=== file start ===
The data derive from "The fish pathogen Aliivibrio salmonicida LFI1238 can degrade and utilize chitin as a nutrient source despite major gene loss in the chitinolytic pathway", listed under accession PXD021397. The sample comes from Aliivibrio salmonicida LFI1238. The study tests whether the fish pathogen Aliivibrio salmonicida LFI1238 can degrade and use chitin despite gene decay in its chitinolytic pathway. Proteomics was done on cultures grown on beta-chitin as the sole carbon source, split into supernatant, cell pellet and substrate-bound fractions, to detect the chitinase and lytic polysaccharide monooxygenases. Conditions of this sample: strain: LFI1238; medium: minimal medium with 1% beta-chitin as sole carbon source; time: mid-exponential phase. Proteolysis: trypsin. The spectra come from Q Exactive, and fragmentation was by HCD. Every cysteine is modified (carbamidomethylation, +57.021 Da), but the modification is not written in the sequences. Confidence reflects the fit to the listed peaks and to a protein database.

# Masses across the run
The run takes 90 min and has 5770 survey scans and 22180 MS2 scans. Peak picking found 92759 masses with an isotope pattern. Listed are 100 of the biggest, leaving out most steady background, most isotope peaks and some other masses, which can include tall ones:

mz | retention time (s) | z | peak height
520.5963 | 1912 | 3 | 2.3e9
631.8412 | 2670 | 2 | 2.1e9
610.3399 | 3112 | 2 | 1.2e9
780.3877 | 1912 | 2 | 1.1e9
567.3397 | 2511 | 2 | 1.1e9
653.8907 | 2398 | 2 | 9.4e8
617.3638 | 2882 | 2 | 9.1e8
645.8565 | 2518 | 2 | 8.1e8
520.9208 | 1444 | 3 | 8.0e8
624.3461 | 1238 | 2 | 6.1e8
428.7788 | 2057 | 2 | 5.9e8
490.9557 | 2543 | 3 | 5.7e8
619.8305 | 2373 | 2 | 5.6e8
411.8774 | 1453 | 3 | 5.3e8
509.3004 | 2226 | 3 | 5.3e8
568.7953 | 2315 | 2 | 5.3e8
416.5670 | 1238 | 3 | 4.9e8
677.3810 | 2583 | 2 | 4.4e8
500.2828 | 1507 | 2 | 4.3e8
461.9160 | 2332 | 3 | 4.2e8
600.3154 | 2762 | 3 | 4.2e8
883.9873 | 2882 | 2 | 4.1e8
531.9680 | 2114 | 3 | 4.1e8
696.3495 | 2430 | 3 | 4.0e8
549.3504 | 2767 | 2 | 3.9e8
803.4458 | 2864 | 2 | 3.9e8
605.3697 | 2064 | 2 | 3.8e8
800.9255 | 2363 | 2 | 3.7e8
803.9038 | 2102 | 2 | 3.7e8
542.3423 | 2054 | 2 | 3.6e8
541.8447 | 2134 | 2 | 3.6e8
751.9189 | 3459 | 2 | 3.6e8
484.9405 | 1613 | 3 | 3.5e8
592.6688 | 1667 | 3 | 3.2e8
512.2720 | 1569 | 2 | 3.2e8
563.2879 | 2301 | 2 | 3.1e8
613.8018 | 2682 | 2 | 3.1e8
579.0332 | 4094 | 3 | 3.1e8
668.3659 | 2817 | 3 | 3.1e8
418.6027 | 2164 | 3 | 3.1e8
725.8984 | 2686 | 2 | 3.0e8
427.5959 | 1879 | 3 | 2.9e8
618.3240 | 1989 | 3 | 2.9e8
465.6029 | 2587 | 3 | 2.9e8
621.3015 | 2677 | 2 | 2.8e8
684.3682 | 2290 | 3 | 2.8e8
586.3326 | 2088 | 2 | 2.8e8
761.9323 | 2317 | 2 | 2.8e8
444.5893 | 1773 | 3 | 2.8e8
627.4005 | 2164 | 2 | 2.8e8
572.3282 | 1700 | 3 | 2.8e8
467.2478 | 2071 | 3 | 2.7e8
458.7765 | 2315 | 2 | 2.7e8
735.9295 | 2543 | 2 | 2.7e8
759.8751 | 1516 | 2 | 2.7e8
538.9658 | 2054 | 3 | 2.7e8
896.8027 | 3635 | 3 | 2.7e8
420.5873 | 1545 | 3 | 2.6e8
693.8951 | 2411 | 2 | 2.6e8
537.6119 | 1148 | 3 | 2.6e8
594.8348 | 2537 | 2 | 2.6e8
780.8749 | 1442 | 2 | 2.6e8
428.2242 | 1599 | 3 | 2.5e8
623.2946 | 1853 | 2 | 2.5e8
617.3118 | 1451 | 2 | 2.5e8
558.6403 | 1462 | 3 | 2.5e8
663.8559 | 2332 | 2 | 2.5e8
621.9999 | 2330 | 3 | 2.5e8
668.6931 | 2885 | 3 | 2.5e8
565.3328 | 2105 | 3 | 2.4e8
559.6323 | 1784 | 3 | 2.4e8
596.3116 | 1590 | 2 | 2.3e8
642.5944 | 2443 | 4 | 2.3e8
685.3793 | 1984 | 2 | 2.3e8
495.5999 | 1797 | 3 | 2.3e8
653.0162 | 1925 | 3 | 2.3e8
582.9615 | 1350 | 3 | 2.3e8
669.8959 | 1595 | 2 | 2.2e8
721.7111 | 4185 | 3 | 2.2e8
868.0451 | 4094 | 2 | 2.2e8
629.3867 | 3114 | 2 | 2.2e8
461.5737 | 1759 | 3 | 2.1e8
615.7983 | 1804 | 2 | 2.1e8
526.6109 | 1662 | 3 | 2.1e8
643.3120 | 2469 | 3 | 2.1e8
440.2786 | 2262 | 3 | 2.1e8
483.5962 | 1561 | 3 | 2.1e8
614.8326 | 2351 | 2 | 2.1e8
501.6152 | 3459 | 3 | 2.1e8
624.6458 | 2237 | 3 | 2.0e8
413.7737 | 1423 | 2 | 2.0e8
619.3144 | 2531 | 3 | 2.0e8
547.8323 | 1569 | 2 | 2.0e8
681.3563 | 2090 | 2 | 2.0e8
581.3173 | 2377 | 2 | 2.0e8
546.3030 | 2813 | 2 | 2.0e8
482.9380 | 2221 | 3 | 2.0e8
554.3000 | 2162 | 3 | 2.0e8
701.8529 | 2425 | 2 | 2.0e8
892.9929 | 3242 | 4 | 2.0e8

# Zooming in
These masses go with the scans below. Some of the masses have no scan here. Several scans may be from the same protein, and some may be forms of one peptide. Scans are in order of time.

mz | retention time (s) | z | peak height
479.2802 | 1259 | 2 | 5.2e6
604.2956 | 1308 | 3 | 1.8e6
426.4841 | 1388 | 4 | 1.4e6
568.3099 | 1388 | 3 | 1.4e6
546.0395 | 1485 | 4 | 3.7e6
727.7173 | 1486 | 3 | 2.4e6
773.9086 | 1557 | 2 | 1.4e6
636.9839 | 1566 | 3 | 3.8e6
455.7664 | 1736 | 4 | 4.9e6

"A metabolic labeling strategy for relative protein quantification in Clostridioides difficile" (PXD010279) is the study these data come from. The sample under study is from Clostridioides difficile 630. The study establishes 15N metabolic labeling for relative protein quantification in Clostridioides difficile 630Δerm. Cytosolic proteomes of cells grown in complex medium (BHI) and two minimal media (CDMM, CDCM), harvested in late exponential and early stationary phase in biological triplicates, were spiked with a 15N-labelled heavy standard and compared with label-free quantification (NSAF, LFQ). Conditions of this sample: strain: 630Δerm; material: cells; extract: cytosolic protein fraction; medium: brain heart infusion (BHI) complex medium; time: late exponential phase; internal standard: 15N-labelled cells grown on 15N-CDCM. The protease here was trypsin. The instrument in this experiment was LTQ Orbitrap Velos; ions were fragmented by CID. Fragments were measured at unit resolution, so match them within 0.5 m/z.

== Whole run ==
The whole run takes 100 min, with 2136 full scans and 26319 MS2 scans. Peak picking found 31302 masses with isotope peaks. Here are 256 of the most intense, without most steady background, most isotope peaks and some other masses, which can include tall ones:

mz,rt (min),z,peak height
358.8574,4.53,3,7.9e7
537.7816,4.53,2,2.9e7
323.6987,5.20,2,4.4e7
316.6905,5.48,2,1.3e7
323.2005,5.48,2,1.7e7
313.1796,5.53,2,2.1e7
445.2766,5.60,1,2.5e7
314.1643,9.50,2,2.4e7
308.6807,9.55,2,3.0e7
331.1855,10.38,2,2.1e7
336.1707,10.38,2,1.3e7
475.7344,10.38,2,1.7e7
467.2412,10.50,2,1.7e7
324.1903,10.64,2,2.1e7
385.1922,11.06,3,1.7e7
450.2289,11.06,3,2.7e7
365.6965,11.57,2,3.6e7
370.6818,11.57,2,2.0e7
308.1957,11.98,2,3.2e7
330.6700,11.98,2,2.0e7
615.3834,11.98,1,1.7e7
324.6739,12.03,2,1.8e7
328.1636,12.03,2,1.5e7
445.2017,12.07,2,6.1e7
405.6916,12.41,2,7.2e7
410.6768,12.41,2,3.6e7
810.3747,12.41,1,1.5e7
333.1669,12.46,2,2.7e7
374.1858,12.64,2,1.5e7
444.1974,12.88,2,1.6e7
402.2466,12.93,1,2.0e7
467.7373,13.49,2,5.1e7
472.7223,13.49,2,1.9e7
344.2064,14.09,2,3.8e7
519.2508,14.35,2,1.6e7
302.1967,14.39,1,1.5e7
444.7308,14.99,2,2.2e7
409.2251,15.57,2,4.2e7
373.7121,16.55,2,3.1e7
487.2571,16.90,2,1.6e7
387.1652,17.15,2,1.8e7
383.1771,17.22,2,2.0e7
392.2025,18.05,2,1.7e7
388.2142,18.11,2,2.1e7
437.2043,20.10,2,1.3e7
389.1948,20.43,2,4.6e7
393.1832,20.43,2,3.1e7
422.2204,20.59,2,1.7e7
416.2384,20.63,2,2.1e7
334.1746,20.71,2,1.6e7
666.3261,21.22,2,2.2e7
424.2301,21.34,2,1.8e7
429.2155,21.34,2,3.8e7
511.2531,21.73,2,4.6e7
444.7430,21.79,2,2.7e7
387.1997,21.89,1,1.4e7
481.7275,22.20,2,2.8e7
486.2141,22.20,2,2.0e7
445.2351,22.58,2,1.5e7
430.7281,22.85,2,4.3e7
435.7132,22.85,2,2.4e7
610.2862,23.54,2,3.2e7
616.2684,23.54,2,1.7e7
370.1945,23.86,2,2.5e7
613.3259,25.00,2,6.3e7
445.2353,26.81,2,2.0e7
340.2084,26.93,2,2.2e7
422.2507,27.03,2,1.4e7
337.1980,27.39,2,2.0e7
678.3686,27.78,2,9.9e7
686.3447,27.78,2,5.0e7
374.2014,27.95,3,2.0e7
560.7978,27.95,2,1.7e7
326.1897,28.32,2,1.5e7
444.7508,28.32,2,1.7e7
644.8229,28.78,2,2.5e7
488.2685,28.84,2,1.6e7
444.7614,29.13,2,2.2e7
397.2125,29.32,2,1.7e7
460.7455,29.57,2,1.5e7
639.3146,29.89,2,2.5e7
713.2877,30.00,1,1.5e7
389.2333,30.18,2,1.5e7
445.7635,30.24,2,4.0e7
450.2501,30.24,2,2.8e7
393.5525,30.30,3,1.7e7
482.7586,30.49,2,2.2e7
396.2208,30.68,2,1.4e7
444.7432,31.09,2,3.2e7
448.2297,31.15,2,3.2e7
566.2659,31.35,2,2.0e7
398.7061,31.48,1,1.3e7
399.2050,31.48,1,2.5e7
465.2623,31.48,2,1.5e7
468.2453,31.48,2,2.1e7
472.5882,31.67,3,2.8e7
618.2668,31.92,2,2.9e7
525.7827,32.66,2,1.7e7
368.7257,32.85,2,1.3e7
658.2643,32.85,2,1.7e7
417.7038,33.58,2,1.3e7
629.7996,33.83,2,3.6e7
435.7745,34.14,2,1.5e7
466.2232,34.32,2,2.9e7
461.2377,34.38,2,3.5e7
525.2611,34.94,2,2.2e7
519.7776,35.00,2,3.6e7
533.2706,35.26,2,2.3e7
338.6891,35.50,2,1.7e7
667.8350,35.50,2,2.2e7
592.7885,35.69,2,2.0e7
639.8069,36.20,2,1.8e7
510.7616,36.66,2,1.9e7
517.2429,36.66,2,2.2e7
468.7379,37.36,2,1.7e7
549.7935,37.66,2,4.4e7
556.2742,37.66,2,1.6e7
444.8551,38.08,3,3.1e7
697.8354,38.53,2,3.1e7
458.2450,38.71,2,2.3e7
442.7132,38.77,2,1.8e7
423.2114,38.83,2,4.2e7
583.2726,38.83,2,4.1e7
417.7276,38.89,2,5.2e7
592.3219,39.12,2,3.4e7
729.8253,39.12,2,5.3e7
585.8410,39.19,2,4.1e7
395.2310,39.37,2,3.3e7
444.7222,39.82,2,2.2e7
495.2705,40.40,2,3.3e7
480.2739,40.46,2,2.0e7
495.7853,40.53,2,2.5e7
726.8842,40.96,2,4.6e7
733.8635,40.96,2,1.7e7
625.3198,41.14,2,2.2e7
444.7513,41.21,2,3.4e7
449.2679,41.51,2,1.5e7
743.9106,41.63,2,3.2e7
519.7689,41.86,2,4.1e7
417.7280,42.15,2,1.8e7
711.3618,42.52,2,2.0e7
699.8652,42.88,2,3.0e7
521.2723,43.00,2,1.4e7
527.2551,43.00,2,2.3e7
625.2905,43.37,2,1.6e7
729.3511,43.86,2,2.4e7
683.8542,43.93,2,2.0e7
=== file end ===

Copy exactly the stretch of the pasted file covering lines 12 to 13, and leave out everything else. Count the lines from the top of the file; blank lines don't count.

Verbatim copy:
645.8565 | 2518 | 2 | 8.1e8
520.9208 | 1444 | 3 | 8.0e8